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Manuscript Title: GRASP: a general-purpose relativistic atomic structure program. See
erratum Comp. Phys. Commun. 58(1990)345. | ||

Authors: K.G. Dyall, I.P. Grant, C.T. Johnson, F.A. Parpia, E.P. Plummer | ||

Program title: GRASP | ||

Catalogue identifier: ABJN_v1_0Distribution format: gz | ||

Journal reference: Comput. Phys. Commun. 55(1989)425 | ||

Programming language: Fortran. | ||

Computer: VAX 8700, VAX 8700/8800. | ||

Operating system: VAX/VMS VERSION 4. | ||

RAM: 1024K words | ||

Keywords: Atomic physics, Breit interaction, Complex atoms, Dirac equation, Dirac-Fock, Energy levels, Finite nucleus, Fractional parentage, jj-coupling, jl-coupling, ls-coupling, Multiconfiguration, Numerical integration, Oscillator strength, QED, Racah algebra, Radiative transition, Radiative corrections, Recoupling coefficients, Relativistic, Rydberg, Self-consistent field, Self-energy, Slater exchange, Slater integrals, Structure, Transverse photon interaction, Vacuum-polarization. | ||

Classification: 2.1. | ||

Nature of problem:Calculation of atomic energy levels, orbitals, and radiative transition data within the relativistic formalism. | ||

Solution method:Relativistic atomic orbitals are one-electron spinor eigenfunctions of parity, p^, and angular momentum j^2,j^z. Configuration state functions (CSFs) are built from antisymmetrized products of such orbitals, and have prescribed coupling scheme, and parity, P, and angular momentum, J, M, quantum numbers. Multiconfiguration atomic state functions (ASFs) are linear combinations of CSFs having common values of P, J, and M. Matrix elements between CSFs are calulated using the Racah algebra. Finite-difference methods are used in all operations on radial functions. When the orbital radial functions are specified, the program operates in a configuration-interaction (CI) mode to determine the ASFs and the corresponding energy levels by diagonalizing the Hamiltonian matrix. Radial wavefunctions of a great variety can be generated by the program itself. Most important among these are the extended-average-level (EAL) and the extended-optimal-level (EOL) self-consistent-field (SCF) functions. In the EAL procedure, an average-of-configurations approximation is used to define the radial equations, whereas variational optimization on the average energy of a selected subset of ASFs yields the equations in the EOL mode. Only the Coulomb repulsion of the electrons is included in the SCF process. Corrections to the energy levels due to the retarded Coulomb interaction and the polarization of the vaccum by the nuclear charge distribution are included in a perturbation approximation. A rough estimate of the electron self-energy is also made. | ||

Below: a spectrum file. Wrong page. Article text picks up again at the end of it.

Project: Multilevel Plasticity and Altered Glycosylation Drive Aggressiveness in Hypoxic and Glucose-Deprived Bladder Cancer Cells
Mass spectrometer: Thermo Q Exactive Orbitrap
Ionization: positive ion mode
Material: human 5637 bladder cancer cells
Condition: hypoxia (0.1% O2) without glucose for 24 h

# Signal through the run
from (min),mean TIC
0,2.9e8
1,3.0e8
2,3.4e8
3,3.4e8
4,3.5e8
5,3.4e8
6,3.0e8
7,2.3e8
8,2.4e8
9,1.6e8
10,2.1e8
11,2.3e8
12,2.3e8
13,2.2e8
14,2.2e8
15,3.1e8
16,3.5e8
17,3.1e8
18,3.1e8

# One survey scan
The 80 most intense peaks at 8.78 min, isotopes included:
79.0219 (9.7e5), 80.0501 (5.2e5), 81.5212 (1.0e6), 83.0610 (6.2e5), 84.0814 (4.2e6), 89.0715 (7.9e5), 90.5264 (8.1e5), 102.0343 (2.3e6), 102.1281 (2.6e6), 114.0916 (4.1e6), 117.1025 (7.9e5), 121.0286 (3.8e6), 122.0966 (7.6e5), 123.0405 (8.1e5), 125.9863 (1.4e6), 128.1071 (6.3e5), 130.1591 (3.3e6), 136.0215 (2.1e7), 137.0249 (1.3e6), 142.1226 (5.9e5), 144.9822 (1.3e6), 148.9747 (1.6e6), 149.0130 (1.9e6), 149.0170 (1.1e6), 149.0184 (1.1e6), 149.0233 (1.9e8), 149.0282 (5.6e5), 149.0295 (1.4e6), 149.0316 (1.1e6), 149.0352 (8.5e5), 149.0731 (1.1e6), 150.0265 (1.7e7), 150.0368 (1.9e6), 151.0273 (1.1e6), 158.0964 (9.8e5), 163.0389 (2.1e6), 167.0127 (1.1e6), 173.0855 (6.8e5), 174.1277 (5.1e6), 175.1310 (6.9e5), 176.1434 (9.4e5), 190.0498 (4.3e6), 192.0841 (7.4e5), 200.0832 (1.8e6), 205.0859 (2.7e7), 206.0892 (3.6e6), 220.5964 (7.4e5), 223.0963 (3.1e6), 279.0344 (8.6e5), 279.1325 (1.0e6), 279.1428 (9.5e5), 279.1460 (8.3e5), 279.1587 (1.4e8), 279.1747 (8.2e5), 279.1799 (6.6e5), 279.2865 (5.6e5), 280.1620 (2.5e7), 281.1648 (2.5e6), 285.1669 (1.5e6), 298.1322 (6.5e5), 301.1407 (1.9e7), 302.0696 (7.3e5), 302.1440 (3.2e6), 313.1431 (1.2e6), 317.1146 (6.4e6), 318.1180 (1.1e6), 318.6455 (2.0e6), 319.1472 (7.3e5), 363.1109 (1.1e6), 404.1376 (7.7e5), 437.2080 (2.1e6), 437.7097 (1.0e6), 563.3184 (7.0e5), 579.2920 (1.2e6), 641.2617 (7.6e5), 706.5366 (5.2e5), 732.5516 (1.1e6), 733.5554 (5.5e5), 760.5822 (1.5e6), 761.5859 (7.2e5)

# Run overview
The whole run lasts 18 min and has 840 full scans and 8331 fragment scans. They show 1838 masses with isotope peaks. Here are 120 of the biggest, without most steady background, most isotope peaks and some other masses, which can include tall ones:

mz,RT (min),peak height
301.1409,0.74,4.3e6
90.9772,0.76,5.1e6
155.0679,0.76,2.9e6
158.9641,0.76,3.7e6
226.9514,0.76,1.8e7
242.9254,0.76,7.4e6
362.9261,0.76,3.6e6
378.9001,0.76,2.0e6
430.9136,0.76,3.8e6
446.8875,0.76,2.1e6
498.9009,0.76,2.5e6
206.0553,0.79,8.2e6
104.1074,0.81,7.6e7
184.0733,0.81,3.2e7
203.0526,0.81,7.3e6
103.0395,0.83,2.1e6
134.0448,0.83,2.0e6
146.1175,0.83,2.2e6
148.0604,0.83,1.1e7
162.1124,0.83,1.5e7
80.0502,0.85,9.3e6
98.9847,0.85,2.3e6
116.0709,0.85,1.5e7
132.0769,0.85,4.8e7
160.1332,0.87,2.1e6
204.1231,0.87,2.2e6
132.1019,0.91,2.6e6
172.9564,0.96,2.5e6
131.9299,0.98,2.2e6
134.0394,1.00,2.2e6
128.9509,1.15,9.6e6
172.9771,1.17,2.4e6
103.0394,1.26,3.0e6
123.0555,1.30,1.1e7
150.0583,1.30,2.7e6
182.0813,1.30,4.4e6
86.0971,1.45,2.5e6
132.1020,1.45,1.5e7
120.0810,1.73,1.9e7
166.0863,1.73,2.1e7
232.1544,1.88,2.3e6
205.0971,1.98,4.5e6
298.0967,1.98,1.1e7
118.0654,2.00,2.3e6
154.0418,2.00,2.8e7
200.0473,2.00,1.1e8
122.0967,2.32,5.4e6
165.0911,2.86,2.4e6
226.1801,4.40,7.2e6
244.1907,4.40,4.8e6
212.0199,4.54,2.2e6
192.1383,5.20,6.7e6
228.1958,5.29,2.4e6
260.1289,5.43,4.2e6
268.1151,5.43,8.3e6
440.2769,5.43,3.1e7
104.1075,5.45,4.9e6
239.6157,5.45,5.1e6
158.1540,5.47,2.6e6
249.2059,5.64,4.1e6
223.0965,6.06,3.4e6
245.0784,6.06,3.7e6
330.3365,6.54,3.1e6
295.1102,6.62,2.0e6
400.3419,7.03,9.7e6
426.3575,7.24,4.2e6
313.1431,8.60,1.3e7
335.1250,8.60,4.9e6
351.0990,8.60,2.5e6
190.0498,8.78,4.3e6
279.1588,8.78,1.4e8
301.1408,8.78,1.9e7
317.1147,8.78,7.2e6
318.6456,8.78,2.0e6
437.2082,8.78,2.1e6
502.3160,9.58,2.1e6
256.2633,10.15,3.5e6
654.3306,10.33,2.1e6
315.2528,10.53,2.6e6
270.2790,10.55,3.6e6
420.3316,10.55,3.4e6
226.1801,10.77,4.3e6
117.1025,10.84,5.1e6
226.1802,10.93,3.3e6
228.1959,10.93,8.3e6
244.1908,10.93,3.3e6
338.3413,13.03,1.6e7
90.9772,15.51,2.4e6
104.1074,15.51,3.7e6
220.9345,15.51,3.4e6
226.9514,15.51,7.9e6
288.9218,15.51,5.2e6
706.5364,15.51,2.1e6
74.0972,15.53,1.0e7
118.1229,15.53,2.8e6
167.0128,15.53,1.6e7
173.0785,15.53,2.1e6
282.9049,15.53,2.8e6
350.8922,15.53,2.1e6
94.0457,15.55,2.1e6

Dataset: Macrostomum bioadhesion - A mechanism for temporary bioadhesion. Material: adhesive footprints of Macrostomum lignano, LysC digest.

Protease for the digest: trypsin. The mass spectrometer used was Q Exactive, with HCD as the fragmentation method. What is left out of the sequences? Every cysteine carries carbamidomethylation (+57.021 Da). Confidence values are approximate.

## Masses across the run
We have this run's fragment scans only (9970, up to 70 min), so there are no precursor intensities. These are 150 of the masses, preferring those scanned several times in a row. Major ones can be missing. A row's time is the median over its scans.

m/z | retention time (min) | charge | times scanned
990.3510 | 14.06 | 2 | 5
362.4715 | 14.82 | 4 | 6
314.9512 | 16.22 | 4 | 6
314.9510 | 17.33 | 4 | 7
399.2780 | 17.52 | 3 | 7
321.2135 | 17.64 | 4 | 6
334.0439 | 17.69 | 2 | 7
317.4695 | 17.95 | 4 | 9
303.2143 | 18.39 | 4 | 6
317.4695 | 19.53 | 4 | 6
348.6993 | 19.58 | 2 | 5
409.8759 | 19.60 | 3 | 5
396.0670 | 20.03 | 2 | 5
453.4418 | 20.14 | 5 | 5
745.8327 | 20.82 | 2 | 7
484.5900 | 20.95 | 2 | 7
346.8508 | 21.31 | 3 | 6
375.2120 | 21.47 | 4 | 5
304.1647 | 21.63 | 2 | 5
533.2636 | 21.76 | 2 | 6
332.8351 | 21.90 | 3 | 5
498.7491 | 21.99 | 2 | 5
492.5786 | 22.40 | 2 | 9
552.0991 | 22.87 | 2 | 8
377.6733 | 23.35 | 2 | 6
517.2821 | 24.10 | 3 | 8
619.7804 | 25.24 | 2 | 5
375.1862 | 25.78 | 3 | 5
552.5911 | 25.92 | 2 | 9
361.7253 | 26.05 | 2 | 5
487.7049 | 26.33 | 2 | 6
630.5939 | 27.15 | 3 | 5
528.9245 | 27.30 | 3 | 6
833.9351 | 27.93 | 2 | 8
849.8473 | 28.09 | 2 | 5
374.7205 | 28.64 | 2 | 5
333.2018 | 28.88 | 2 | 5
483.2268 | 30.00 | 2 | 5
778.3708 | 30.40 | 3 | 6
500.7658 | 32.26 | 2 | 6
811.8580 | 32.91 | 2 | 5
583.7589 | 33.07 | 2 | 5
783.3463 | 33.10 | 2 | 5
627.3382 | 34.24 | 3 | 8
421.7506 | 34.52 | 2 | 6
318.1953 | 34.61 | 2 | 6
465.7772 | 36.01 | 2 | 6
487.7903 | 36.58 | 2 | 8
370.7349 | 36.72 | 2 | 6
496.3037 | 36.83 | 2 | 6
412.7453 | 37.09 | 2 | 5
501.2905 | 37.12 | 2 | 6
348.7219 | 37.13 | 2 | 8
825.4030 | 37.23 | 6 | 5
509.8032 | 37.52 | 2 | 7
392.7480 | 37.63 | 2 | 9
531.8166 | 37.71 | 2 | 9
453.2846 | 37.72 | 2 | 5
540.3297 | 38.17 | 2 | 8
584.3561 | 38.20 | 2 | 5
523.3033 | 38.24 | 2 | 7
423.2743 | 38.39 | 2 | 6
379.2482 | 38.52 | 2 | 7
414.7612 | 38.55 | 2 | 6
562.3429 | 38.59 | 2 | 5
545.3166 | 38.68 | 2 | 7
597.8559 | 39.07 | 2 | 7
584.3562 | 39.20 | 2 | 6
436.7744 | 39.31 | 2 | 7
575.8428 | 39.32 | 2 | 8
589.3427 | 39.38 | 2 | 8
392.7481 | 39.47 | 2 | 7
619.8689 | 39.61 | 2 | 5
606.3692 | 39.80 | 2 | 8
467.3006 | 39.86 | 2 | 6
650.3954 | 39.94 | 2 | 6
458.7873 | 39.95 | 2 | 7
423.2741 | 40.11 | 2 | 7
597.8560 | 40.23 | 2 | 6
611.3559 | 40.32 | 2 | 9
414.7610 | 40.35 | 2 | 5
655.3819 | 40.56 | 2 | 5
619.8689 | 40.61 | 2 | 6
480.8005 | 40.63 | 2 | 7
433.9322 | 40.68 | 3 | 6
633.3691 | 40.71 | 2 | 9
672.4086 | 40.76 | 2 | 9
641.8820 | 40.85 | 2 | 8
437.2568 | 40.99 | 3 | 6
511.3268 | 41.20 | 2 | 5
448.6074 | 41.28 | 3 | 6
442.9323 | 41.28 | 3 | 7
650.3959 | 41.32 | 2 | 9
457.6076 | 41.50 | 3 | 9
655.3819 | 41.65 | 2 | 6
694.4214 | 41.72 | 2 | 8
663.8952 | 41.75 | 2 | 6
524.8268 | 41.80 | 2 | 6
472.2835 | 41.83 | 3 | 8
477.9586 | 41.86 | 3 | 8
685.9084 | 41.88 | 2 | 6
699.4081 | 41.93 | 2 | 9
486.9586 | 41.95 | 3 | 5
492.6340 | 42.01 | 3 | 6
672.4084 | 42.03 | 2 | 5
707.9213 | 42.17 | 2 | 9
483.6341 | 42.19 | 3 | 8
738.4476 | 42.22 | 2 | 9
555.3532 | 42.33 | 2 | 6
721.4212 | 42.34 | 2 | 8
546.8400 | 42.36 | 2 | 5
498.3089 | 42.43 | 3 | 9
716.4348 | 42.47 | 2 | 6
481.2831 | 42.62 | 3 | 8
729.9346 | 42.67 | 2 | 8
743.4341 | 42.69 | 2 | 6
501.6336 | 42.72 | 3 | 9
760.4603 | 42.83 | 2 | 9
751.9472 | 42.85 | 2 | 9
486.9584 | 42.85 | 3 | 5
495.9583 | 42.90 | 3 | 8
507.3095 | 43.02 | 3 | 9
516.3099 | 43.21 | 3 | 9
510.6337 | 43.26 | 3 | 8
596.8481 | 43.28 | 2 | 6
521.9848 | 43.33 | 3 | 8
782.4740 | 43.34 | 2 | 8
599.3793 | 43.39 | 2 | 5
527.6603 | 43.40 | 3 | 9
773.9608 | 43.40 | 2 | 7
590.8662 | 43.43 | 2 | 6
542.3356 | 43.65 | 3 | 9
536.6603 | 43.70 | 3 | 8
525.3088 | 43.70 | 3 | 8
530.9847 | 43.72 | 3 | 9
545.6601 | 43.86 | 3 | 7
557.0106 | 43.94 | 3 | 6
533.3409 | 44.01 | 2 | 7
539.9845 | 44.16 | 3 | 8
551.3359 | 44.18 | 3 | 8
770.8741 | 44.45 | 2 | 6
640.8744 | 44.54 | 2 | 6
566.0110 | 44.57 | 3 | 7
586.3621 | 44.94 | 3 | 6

Restrictions:The size of the problem is limited primarily by its numerical stability and the computing power available; array dimensions may be assigned by the user. A single pair (large and small components) of radial functions describes all <_ 2j + 1 electrons in an nlj subshell. Radial functions for orbitals with different n but the same lj quantum numbers are constrained to be orthogonal. Input of configurational data in nonrelativistic notation is limited to a maximum of four open nl subshells. Tables of one-electron coefficients of fractional parentage are provided for nlj subshells with j = 1/2, 3/2, 5/2, and 7/2. These tables must be extended by the user to define open subshells with occupation numbers greater than 2 for j >_ 9/2. Transformation from jj- to LS-coupling is also limited by tables of coefficients of fractional parentage for occupation numbers greater than 2 to l <_ 2. The EOL procedure does not generate fully optimized wavefunctions for the case where CSF's differ by the excitation of a single electron from one orbital to another with the same lj quantum numbers. | ||

Unusual features:The program interface, based on keywords, unformatted numerical data, and descriptive error messages, presents a simple aspect to the user. CSF data may be input using either relativistic (nlj) or nonrelativistic (nl) orbital notation. Besides the standard jj-coupled basis, results may be expressed in nonstandard jj-LS-, or jl-coupled bases. A wide range of other program and input/output control options is available. The accompanying preprocessor program automates the setting of array dimensions and selection of installation-dependent features before compilation. A comprehensive User's Manual is supplied as part of the package. | ||

Running time:This varies widely and is strongly dependent on the problem to be solved. Test case 1a: 29s on VAX 8700. |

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